1. Limited time only! Sign up for a free 30min personal tutor trial with Chegg Tutors
    Dismiss Notice
Dismiss Notice
Join Physics Forums Today!
The friendliest, high quality science and math community on the planet! Everyone who loves science is here!

Atwood's Machine- Calc Based & Differentials

  1. Oct 10, 2008 #1
    1. The problem statement, all variables and given/known data

    Consider the Atwood's machine of Lecture 8. We wish to use this machine to measure our local acceleration of gravity with an accuracy of 5% [i.e. (Delta g)/g = 0.05]. To begin, suppose we let the mass m_1 fall through a distance L.

    3.1 Find an expression for the acceleration of gravity, g, in terms of m_1, m_2, L and t.

    3.2 Now suppose we are able to measure time with an accuracy of (Delta t) = 0.1 s. Assuming that, for example, (Delta t)/t can be approximated by the differential dt/t, write the relationship between (Delta g)/g and (Delta t)/t. You can do this by starting with the derivative dg/dt determined from the equation in the previous part.

    3.3 If L = 3 m and m_1 = 1 kg, determine the value of m_2 required to determine g to 5%. If we want to measure g to 1% would the mass m_2 increase or decrease - why? (On your own, you might want to consider the effect of the uncertainty in the masses of m_1 and m_2 on the determination of g.)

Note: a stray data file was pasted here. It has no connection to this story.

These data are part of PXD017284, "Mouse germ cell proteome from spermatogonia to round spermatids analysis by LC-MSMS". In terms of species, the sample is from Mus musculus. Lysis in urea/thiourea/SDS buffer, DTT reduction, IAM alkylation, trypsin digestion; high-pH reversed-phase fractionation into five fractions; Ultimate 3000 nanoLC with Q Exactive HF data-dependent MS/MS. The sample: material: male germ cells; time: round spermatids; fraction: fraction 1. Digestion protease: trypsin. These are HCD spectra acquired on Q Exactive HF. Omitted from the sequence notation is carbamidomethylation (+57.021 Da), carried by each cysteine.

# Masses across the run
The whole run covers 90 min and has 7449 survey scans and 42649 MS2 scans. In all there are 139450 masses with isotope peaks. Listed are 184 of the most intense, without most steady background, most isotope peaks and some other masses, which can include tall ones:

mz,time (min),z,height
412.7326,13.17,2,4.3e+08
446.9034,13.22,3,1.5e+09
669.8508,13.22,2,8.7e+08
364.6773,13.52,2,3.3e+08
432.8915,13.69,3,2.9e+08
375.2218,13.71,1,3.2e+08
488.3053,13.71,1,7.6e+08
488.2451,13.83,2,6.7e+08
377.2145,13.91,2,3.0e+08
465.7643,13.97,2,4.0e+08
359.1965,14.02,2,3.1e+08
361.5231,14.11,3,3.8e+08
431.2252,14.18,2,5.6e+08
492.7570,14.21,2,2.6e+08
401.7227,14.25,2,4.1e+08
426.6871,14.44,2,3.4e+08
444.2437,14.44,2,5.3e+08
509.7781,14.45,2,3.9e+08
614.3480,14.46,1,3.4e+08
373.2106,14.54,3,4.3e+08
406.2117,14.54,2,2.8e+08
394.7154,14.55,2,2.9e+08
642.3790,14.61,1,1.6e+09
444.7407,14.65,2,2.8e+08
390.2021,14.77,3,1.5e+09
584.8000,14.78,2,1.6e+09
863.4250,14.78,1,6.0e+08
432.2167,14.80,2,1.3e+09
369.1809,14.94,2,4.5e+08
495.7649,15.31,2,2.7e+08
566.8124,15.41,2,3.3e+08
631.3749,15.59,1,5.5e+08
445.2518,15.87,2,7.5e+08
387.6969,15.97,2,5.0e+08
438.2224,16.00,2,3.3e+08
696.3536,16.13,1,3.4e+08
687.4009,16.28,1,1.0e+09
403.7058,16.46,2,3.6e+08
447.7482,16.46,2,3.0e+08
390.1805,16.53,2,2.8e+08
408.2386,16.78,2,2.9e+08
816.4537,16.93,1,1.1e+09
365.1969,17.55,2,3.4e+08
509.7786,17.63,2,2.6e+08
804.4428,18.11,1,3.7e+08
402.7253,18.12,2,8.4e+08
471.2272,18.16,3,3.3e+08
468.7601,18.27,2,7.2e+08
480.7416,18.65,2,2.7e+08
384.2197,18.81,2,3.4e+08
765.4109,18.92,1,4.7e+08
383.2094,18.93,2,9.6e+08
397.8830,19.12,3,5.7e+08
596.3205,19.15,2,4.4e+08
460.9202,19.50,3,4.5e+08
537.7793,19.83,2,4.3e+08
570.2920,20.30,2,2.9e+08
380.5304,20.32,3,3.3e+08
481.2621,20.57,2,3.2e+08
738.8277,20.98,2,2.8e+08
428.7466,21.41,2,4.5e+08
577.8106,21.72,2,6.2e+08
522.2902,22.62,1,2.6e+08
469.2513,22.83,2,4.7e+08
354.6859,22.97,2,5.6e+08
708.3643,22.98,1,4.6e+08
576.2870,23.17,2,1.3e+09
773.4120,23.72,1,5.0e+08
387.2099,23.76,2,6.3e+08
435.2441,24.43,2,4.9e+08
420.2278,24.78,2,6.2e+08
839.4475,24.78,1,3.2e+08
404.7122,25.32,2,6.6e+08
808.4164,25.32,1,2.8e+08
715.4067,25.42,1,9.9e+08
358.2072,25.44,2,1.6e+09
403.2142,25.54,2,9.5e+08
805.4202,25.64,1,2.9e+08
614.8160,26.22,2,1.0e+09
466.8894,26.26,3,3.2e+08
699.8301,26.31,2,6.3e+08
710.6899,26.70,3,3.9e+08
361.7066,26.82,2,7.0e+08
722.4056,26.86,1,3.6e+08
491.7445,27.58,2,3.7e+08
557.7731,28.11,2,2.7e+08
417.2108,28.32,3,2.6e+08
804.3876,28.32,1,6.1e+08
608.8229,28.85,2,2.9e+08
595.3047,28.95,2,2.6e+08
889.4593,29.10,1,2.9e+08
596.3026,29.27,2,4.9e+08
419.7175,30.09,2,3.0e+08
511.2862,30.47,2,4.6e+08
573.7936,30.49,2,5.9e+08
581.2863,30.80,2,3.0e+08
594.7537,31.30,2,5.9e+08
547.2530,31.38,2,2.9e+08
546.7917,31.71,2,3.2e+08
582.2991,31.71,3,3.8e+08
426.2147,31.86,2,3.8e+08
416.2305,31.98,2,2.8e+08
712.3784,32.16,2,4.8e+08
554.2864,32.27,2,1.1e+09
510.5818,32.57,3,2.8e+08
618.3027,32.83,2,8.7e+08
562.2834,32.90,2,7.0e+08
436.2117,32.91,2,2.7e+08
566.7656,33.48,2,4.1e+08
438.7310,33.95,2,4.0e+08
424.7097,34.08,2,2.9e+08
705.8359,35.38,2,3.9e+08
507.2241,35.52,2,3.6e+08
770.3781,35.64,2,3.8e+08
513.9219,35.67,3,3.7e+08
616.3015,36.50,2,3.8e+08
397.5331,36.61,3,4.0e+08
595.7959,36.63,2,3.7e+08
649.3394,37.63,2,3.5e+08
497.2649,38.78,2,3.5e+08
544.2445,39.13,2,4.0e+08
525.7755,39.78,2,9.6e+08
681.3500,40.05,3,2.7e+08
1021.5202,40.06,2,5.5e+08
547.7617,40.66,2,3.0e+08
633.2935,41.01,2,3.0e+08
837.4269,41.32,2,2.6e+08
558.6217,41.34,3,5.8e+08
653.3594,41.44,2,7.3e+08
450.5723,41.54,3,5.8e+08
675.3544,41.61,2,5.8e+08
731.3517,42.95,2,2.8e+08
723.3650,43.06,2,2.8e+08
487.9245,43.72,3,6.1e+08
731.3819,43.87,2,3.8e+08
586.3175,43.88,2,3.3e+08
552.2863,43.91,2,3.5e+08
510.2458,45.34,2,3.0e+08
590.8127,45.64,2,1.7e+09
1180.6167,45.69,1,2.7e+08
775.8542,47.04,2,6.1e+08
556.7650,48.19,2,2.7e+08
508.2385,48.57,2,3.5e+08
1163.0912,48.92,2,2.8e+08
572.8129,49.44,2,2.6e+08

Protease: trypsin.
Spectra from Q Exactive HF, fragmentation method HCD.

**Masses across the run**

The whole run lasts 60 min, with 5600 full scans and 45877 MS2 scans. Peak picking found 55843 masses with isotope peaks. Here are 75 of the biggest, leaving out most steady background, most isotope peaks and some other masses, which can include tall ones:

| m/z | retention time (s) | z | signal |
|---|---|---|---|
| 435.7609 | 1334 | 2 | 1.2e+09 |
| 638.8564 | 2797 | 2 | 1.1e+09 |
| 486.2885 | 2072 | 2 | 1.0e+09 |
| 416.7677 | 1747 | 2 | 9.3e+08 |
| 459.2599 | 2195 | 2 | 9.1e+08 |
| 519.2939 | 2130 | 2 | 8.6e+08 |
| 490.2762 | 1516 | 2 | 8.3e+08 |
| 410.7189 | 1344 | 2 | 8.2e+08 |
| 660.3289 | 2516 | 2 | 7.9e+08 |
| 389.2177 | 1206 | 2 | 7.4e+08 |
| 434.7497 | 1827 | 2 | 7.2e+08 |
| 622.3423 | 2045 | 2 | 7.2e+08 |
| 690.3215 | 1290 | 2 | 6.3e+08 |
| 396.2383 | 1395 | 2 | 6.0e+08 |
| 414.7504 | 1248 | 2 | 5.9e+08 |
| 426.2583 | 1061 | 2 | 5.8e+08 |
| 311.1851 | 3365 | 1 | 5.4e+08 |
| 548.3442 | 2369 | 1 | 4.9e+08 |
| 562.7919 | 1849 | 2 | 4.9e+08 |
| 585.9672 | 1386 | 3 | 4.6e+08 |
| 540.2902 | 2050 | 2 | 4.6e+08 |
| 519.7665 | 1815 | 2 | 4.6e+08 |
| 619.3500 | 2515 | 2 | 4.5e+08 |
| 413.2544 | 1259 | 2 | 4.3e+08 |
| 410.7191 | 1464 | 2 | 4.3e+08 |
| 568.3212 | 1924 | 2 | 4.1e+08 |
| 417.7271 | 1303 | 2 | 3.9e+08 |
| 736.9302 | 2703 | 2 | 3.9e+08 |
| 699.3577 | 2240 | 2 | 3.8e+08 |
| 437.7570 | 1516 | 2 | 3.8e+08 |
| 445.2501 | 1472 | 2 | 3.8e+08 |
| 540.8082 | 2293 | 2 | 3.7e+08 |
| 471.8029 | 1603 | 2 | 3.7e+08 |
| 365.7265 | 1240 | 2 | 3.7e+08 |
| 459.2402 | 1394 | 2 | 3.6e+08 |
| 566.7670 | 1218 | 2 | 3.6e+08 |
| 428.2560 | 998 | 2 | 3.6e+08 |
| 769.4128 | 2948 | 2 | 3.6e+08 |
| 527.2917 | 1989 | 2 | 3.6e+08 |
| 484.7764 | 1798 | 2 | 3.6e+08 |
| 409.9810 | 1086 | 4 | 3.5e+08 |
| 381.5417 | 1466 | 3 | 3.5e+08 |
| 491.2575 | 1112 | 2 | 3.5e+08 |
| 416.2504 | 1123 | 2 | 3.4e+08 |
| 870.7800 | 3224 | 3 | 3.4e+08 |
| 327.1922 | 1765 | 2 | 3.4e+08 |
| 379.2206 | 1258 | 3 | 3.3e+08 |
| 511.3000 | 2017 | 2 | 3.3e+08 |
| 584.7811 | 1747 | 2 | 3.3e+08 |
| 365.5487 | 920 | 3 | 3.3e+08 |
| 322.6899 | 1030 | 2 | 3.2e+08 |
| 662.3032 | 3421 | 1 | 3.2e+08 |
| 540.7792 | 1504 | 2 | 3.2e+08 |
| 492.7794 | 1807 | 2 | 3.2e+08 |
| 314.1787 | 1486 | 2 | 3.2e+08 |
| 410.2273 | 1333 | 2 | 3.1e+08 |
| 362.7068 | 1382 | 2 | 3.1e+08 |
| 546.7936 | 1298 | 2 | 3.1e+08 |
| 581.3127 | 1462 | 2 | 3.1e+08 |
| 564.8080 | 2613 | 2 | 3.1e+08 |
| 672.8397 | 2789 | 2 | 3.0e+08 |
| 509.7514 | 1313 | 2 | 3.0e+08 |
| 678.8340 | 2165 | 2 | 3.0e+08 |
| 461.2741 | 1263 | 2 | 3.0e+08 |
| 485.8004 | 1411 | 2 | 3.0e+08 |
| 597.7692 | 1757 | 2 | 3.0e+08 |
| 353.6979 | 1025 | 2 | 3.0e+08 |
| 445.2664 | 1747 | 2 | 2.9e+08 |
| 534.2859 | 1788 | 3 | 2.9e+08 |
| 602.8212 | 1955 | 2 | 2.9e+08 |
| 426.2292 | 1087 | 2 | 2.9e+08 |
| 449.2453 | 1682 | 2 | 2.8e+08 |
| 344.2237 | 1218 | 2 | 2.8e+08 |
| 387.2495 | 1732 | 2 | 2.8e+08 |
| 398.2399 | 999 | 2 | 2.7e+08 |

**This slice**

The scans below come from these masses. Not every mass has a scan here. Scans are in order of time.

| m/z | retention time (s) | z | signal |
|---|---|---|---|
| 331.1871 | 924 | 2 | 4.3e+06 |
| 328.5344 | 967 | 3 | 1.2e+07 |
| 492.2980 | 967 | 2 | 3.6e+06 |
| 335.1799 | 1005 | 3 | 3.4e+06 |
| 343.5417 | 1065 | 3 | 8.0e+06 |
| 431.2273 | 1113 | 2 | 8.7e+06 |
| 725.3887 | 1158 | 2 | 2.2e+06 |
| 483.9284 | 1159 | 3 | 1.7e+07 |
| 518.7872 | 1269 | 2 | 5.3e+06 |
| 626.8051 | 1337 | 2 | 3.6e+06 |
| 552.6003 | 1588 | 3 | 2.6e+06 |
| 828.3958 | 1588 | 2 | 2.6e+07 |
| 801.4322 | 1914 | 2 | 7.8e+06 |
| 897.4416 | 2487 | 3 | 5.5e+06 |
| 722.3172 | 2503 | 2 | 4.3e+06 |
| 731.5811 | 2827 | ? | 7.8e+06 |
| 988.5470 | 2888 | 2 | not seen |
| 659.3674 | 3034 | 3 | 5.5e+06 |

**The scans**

3. The attempt at a solution

    Okay, I got excellent help on one problem I struggled with, so hopefully I'll get some help on this one. Solving for the net force, I ended up with the equation that the acceleration downward is g * (m1-m2/m1+m2). Setting that equal to another expression for acceleration, L=1/2 a t^2, I end up with the function g= [2L(m1+m2)]/[t^2(m1-m2)]. Part 1 done.

    Then for part two, I derived dg/dt and formed the differential equation:

    dg= (-4L(m1+m2)/t^2(m1-m2))(dt)

    Since I need dg/g and dt/t, I divided both sides by g, and added a t to the right side:

    dg/g= [(-4*L*t*(m1+m2))/(g*t^3(m1-m2))](dt/t), which would finish part two.

    Part three is where I run into an issue. I used 9.8 m/s^2 to fill in for g in the equation, and .1s for t, in order to solve for m2. However, I don't think that's the right approach, as I'm supposed to be measuring the local gravity, which may or may not be exactly 9.8 m/s^2. As well as that, it doesn't make sense to me that I can set dt and t to .1s each. But, by doing that approach, I reached and answer of 1.000817kg for m2. That is so close to m1's value that it doesn't seem correct either. Am I approaching differentials incorrectly? Thanks in advance to anyone who can help me out with this.
    Last edited: Oct 10, 2008
  2. jcsd
  3. Oct 10, 2008 #2
    Just didn't want to get bumped to page 2. :-)
Know someone interested in this topic? Share this thread via Reddit, Google+, Twitter, or Facebook

Similar Discussions: Atwood's Machine- Calc Based & Differentials
  1. Atwoods Machine (Replies: 4)

  2. Atwoods machine (Replies: 1)

  3. Atwood's machine (Replies: 12)

  4. The Atwood machine. (Replies: 1)